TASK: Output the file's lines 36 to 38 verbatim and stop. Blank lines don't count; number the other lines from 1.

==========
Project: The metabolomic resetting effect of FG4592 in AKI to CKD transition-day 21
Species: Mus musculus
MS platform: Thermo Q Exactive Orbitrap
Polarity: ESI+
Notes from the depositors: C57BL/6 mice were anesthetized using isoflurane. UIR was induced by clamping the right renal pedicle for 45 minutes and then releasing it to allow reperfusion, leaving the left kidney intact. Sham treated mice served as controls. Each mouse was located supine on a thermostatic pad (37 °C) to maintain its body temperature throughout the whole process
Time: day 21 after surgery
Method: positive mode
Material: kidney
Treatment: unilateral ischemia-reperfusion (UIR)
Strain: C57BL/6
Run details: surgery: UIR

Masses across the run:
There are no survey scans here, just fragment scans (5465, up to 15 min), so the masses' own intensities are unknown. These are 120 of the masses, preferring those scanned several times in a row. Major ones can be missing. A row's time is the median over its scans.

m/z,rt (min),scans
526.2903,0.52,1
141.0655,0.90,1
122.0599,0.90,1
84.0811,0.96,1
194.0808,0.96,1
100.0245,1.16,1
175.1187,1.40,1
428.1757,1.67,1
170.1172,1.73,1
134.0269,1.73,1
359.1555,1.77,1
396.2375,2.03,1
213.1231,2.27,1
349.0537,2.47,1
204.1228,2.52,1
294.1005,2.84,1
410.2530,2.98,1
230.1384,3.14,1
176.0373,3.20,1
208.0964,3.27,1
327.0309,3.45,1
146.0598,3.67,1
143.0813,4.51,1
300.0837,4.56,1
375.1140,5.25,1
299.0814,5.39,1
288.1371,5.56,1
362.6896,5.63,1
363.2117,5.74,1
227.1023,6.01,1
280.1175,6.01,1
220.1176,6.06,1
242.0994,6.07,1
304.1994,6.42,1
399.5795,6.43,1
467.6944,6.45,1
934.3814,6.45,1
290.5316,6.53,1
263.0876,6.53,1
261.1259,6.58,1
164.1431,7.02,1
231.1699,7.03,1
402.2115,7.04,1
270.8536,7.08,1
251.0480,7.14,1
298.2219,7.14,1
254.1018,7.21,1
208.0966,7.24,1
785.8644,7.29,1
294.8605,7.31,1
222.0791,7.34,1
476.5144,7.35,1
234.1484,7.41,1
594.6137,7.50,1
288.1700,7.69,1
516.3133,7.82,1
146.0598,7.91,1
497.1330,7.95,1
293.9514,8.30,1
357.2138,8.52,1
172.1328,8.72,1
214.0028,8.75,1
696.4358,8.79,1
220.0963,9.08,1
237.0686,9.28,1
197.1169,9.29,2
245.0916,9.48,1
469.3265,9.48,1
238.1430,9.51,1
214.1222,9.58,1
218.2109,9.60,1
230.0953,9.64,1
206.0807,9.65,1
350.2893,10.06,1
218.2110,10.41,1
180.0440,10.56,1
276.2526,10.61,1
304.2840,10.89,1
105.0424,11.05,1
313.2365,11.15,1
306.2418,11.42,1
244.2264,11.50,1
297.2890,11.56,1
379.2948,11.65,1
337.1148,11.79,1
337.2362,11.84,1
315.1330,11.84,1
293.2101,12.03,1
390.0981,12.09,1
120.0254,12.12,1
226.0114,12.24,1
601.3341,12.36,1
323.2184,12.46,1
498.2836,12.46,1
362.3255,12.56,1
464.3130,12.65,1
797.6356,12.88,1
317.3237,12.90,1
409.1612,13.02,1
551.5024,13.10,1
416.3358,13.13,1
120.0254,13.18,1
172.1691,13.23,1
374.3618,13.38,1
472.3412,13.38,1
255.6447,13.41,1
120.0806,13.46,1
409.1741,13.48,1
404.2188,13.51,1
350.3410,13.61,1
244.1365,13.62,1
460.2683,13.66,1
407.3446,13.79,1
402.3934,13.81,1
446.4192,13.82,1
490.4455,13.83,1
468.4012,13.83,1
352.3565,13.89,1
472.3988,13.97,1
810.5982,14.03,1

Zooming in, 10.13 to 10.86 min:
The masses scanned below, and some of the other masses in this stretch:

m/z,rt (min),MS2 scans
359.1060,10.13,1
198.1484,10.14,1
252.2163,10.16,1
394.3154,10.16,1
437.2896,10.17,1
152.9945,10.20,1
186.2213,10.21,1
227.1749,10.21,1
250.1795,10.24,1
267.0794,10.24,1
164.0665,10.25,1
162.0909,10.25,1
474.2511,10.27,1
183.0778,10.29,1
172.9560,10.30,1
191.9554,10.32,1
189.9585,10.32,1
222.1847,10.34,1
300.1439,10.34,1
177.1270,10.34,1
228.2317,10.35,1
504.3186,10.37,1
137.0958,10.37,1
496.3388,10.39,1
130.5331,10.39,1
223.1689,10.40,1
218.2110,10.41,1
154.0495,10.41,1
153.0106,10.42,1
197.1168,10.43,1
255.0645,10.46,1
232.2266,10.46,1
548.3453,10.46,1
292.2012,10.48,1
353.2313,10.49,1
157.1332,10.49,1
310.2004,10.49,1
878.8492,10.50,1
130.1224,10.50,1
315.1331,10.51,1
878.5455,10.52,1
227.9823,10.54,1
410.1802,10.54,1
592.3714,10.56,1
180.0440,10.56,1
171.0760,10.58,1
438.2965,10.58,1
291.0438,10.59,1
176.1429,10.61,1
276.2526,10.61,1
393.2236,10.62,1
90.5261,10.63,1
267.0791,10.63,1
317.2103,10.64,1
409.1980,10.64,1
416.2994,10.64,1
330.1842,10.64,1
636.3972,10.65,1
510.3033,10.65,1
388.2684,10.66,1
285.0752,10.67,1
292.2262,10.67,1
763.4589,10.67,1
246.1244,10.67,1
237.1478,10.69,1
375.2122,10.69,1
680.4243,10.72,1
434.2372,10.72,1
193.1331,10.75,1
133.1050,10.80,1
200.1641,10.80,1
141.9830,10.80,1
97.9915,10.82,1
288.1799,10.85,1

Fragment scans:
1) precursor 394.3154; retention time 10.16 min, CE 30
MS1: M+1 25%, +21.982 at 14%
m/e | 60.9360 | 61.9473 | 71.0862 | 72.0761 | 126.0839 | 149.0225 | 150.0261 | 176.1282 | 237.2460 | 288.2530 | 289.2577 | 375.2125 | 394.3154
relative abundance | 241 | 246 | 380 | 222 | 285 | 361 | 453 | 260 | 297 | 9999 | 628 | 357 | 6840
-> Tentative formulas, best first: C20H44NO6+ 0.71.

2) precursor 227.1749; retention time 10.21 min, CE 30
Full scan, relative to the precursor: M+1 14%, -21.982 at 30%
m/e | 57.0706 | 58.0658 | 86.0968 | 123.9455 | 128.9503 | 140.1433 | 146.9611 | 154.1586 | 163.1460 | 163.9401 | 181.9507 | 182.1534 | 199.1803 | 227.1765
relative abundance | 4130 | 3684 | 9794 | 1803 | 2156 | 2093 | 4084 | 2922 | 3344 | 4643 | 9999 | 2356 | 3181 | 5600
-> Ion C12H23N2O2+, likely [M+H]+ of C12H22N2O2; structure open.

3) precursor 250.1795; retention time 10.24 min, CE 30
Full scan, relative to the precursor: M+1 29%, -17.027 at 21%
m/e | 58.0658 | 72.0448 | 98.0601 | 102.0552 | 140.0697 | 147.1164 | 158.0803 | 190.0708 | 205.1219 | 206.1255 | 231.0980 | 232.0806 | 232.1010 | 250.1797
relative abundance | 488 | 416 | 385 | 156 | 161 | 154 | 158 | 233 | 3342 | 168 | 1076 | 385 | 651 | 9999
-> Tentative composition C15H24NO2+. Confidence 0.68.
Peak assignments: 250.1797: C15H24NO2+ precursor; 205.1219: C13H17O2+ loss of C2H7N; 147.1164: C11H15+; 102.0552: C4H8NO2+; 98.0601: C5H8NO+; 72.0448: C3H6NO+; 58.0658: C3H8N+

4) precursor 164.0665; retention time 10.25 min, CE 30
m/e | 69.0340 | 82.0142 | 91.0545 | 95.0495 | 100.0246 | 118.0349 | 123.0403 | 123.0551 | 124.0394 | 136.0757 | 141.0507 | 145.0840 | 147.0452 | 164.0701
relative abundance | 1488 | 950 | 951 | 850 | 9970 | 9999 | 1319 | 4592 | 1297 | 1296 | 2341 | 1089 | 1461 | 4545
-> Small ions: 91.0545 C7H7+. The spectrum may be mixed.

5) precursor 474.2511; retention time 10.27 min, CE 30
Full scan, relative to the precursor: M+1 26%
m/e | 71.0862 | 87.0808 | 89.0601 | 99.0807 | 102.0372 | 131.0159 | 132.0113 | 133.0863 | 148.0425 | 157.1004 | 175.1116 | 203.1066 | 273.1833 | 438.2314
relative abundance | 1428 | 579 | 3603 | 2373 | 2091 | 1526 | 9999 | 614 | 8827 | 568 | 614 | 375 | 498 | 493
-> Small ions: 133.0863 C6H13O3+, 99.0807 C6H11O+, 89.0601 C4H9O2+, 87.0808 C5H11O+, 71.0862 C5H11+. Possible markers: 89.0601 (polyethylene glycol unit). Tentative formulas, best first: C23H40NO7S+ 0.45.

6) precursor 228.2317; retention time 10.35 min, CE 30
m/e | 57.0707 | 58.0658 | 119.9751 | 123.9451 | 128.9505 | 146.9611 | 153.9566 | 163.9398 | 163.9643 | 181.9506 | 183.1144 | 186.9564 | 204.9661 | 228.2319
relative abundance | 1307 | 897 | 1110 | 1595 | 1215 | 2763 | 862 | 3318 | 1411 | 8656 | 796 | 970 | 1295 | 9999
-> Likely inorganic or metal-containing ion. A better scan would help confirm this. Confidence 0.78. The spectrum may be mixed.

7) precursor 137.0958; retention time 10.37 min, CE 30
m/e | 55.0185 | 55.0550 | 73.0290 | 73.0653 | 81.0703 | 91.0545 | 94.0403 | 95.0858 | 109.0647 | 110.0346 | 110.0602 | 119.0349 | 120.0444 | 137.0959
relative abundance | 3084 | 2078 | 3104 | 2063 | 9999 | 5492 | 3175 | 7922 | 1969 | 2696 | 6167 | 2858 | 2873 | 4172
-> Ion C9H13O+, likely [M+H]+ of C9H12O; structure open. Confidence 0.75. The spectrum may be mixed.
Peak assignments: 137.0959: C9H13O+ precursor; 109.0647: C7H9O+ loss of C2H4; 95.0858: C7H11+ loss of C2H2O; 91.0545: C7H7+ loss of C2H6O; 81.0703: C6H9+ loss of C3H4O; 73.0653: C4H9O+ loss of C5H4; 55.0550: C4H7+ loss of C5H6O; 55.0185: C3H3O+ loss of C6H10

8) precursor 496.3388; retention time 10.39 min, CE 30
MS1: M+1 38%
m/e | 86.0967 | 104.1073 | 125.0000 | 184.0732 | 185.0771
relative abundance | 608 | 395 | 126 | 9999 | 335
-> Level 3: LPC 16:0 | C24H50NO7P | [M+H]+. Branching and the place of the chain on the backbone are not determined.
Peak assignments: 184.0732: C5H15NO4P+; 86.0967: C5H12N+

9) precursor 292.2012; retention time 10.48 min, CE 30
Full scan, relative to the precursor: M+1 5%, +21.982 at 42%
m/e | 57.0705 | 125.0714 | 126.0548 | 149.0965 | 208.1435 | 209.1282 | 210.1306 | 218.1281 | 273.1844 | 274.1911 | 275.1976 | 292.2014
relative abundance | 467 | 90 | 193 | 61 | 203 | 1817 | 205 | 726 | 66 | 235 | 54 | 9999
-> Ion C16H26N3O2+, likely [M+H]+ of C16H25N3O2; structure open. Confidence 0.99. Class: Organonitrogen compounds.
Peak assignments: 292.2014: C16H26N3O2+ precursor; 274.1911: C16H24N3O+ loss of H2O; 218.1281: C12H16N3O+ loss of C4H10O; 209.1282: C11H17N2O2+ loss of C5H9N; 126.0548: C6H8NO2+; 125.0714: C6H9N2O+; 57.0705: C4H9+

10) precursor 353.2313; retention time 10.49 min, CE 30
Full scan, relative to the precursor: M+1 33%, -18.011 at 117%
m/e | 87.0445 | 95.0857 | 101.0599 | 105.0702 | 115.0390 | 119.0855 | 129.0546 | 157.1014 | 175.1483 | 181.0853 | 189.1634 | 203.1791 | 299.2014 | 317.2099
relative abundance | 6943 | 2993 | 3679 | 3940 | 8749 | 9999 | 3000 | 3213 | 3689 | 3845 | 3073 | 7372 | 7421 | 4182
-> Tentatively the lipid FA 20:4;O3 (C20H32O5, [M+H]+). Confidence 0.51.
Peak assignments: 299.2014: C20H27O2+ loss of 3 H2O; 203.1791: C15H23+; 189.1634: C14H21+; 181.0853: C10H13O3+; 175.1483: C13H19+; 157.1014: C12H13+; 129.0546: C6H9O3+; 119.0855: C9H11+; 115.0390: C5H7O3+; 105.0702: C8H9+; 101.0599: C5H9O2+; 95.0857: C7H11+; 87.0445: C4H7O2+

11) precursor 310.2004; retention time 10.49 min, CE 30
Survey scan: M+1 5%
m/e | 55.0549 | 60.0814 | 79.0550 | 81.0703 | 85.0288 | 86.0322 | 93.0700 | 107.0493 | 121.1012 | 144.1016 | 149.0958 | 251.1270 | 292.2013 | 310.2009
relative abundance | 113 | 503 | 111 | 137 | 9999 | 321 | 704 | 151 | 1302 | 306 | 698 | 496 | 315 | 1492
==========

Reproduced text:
146.0598,3.67,1
143.0813,4.51,1
300.0837,4.56,1